Legalization Of Narcotics Essay, Research Paper
Legalization of Narcotics
Narcotics, or drugs, are substances that affect the body?s functions. They can stimulate the mind, make people depressed, or make them hyper. Marijuana, heroin, LSD, PCP, cocaine, and anabolic steroids are all considered narcotics. Narcotics are illegal in the U.S. Even though drugs are illegal, about 12 million people use them anyway. Many strict laws have been passed against drugs but they seem to have little affect. People still decide to sell or use drugs for recreational purpose. This is why narcotics should be legalized.
Before 1914, it was legal to make, sell, or use any type of drugs. Many of the drugs were used for medicinal use. This was before people found out how addictive and harmful drugs were. The Pure Food and Drug Act of 1906 required medicine labels to show whether over the counter drugs contained narcotics. After the act was passed, many Americans did not buy medicine that contained narcotics. The Harrison Narcotics Act of 1914 made narcotics illegal except for medicinal purpose. On 1919 the Supreme Court changed the Harrison Narcotics Act. They made it illegal for doctors to prescribe narcotic drugs to addicts.
The Controlled Substance Act was created in 1970. The CSA turned fifty-five drug laws into one big one. This act sets the minimum penalties for the use or distribution of narcotics. State and local governments can make the drug laws stricter, but have to follow the minimal guidelines set by the CSA. The CSA divides narcotics into five categories called schedules. Schedule I drugs are only allowed for controlled experimentation. They have the highest potential for abuse. These drugs are: heroin, LSD, marijuana, and Ecstasy. Schedule II drugs are also restricted, but can be prescribed by doctors under special circumstances. These drugs are cocaine and PCP. Schedule III drugs have medical use, but can be abused. These are mostly painkillers and barbiturates such as codeine and morphine. Schedules IV and V are prescription drugs with low potential for abuse. Tranquilizers like Valium and Librium are Schedule IV or V. Also included are sleep aides and weak stimulants.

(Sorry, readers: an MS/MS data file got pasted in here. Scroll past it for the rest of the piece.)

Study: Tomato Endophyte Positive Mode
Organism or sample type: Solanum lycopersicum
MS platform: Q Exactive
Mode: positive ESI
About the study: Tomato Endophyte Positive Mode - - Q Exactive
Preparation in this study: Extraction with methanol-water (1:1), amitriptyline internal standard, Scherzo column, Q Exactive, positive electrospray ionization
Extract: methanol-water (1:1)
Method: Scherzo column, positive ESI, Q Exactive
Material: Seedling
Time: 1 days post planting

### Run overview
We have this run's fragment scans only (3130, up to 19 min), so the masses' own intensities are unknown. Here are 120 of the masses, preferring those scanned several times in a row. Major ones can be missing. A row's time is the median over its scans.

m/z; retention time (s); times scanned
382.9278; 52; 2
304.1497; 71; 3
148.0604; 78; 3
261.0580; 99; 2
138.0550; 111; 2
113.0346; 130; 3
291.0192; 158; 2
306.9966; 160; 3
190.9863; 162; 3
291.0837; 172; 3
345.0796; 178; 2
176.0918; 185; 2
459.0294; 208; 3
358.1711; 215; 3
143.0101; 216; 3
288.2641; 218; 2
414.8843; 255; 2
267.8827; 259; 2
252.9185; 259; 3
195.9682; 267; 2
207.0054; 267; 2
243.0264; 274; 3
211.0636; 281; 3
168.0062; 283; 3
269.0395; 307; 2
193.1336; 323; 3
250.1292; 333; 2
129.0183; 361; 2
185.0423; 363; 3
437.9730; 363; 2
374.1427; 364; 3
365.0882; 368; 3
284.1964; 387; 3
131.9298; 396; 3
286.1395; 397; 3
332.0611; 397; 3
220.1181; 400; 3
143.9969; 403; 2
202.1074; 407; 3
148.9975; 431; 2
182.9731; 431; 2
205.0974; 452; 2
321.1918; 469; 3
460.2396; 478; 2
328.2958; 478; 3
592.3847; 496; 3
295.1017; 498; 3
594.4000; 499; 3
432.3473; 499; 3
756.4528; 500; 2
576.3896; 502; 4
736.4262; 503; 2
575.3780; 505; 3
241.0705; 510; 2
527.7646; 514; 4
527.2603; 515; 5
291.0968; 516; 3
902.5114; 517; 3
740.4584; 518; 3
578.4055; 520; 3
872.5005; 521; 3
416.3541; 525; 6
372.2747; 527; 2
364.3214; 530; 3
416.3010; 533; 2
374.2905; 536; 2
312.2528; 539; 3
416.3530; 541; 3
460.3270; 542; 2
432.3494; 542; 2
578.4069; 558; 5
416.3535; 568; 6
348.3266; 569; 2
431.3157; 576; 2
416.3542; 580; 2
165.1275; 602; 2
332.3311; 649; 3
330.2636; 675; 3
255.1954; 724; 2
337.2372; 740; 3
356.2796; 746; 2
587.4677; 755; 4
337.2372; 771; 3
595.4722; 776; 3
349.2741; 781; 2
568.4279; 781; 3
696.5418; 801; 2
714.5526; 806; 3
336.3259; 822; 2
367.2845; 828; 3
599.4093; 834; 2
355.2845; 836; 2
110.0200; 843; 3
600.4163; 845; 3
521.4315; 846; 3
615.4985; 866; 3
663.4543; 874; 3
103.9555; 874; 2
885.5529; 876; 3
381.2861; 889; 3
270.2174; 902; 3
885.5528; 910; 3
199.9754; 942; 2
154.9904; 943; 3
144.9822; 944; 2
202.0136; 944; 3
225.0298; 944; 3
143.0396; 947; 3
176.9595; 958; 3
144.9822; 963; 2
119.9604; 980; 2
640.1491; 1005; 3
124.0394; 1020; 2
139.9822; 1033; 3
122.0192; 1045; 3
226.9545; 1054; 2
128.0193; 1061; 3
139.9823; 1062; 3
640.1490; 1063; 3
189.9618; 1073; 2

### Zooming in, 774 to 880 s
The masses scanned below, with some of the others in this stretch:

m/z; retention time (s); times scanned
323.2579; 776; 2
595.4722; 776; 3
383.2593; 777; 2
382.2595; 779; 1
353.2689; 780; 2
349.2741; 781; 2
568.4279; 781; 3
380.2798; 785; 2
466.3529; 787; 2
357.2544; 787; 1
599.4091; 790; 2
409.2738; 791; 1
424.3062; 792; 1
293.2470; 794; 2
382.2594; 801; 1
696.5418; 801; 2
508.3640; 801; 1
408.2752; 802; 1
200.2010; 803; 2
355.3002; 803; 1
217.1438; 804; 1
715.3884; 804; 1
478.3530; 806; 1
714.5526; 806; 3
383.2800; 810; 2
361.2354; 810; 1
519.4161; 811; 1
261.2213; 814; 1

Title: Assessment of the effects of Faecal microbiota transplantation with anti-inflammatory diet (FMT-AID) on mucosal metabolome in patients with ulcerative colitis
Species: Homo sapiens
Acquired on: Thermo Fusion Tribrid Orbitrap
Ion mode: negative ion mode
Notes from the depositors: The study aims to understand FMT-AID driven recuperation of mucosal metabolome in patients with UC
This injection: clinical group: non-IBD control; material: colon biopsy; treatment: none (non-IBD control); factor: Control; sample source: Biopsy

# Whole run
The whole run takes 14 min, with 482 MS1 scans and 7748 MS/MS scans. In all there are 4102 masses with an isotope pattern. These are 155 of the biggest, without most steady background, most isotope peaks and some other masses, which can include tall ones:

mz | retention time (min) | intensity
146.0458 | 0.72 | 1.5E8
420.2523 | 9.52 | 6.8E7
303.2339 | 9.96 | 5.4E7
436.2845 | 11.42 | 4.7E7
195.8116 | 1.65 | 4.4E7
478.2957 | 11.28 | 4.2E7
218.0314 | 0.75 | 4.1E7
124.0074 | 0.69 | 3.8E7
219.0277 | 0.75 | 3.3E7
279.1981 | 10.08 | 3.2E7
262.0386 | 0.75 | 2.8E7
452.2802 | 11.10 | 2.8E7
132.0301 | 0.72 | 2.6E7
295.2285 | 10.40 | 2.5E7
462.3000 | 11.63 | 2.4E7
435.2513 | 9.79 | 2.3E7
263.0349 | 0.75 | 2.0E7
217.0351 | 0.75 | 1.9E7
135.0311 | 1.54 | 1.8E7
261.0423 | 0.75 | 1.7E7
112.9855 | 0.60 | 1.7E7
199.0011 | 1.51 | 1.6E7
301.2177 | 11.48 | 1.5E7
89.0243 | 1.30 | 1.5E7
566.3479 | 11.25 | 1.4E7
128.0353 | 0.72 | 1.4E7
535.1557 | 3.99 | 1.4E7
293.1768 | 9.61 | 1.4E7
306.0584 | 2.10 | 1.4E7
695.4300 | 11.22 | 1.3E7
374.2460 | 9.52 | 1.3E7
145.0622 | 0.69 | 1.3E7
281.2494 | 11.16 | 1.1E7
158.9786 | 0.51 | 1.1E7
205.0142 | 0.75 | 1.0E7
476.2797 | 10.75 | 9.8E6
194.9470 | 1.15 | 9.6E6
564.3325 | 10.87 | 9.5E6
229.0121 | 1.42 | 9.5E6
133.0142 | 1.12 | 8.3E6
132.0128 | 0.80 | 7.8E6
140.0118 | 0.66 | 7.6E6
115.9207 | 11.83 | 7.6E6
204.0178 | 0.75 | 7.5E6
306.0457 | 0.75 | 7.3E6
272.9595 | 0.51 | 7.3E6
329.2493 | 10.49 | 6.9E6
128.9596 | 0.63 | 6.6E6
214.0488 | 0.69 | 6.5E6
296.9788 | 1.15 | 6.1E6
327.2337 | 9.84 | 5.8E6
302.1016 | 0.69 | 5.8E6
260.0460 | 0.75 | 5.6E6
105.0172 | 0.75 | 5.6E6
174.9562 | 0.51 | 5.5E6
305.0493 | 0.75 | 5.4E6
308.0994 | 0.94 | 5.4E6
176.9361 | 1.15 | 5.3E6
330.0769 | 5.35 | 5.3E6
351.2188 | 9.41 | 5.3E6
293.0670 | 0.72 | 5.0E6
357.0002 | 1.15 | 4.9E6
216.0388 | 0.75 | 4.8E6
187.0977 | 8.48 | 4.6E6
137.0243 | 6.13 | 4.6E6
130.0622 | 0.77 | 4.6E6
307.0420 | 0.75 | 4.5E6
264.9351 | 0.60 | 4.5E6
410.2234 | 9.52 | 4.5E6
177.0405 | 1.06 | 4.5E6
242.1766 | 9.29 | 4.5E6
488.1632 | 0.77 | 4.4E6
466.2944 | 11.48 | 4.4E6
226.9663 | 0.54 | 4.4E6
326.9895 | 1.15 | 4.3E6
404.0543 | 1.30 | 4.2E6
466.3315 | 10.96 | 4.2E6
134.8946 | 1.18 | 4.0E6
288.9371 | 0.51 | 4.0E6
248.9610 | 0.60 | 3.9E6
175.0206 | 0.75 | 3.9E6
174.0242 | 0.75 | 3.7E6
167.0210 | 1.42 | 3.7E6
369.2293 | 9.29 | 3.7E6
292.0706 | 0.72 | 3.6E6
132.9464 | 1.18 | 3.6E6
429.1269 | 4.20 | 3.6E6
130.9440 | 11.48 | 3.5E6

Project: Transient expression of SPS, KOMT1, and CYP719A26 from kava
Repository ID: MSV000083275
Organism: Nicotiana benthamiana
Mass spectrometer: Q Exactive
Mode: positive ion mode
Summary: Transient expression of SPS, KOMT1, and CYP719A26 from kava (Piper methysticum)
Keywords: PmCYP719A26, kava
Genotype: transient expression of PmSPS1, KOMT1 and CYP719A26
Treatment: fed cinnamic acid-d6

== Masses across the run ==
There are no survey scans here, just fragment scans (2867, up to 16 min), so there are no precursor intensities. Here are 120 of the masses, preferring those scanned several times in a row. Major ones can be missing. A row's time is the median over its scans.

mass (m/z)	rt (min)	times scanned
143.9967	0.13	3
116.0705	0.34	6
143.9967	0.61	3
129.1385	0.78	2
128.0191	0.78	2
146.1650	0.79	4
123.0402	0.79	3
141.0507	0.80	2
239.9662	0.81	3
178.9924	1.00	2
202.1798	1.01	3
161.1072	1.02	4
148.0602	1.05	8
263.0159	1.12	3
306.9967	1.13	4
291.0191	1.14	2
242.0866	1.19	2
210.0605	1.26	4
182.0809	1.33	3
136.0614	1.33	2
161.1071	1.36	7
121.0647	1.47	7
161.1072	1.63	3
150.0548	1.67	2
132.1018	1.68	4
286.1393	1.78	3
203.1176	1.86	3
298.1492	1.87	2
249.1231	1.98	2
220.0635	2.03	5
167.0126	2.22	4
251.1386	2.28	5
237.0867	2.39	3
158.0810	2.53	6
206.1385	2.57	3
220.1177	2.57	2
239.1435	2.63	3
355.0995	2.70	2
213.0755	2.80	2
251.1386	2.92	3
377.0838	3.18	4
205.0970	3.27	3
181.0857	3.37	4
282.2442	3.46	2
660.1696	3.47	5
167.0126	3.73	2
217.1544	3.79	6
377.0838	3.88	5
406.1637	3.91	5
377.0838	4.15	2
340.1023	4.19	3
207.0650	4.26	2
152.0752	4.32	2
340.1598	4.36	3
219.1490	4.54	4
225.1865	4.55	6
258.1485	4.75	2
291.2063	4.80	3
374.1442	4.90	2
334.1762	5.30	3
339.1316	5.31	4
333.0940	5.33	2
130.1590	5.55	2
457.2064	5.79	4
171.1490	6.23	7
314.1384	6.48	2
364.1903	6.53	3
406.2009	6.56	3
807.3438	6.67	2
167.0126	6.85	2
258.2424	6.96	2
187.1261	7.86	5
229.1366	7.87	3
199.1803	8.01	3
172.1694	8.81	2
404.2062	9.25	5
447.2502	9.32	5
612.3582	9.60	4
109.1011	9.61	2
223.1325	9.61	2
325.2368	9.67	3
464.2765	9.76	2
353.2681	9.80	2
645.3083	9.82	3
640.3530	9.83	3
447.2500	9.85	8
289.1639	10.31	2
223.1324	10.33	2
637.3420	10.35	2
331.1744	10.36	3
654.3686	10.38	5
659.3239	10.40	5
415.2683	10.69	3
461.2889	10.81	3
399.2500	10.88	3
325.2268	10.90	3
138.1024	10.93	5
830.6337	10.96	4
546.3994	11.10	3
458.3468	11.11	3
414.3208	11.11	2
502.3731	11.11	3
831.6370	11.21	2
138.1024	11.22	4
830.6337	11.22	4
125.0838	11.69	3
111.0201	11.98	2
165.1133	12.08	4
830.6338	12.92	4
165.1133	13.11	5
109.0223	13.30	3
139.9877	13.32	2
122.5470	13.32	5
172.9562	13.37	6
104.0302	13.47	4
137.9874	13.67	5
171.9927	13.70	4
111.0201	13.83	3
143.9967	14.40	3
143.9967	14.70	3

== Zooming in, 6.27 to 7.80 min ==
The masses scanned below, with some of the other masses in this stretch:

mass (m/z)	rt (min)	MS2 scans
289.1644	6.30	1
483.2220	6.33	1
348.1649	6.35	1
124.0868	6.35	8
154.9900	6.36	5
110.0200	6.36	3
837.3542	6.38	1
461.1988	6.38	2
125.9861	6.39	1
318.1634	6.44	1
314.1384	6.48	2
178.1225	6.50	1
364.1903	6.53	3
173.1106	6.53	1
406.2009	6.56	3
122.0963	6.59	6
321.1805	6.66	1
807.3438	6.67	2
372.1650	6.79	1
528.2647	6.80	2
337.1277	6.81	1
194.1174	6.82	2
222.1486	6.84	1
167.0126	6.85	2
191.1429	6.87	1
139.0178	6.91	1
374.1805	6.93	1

In 1973 the Drug Enforcement Administration was formed. The DEA is in charge of stopping drug trafficking and those who violate drug laws. There are DEA offices in every state and in fifty foreign countries.
The Drug Abuse Act of 1986 made mandatory minimum sentencing laws. A person who makes the mistake of buying, delivering, or dealing drugs can end up in prison for five years even if it is a first offense. This makes serious drug penalties more severe than an attempted murder crimes.
In the 1980s presidents Reagan and Bush began a ?War on Drugs?. In 1981, $1.46 billion were spent against drugs. It increased to $12 billion in 1992. The number of drug users has gone down. However, the amount of addicts has remained steady. Two thirds of the federal budget goes toward law enforcement. Police spend the majority of their time making drug arrests. Most of the time, there are small-scale users and dealers instead of big time dealers and suppliers. All this money spent on the drug war seems to have little affect, if any, on drug users.
In 1995, officials confiscated ninety-eight metric tons of cocaine. This was only just a small amount of cocaine that was used that year. Now that stopping the smuggling of marijuana has been a little more successful, more people began to grow their own. There are many loopholes in the losing fight against drugs.
Many people think that the drug problem in the U.S. is exaggerated. Only a minority of teenagers exposed to drugs actually use drugs regularly. Teenagers use alcohol and tobacco more than they use drugs and both are illegal since they are underage.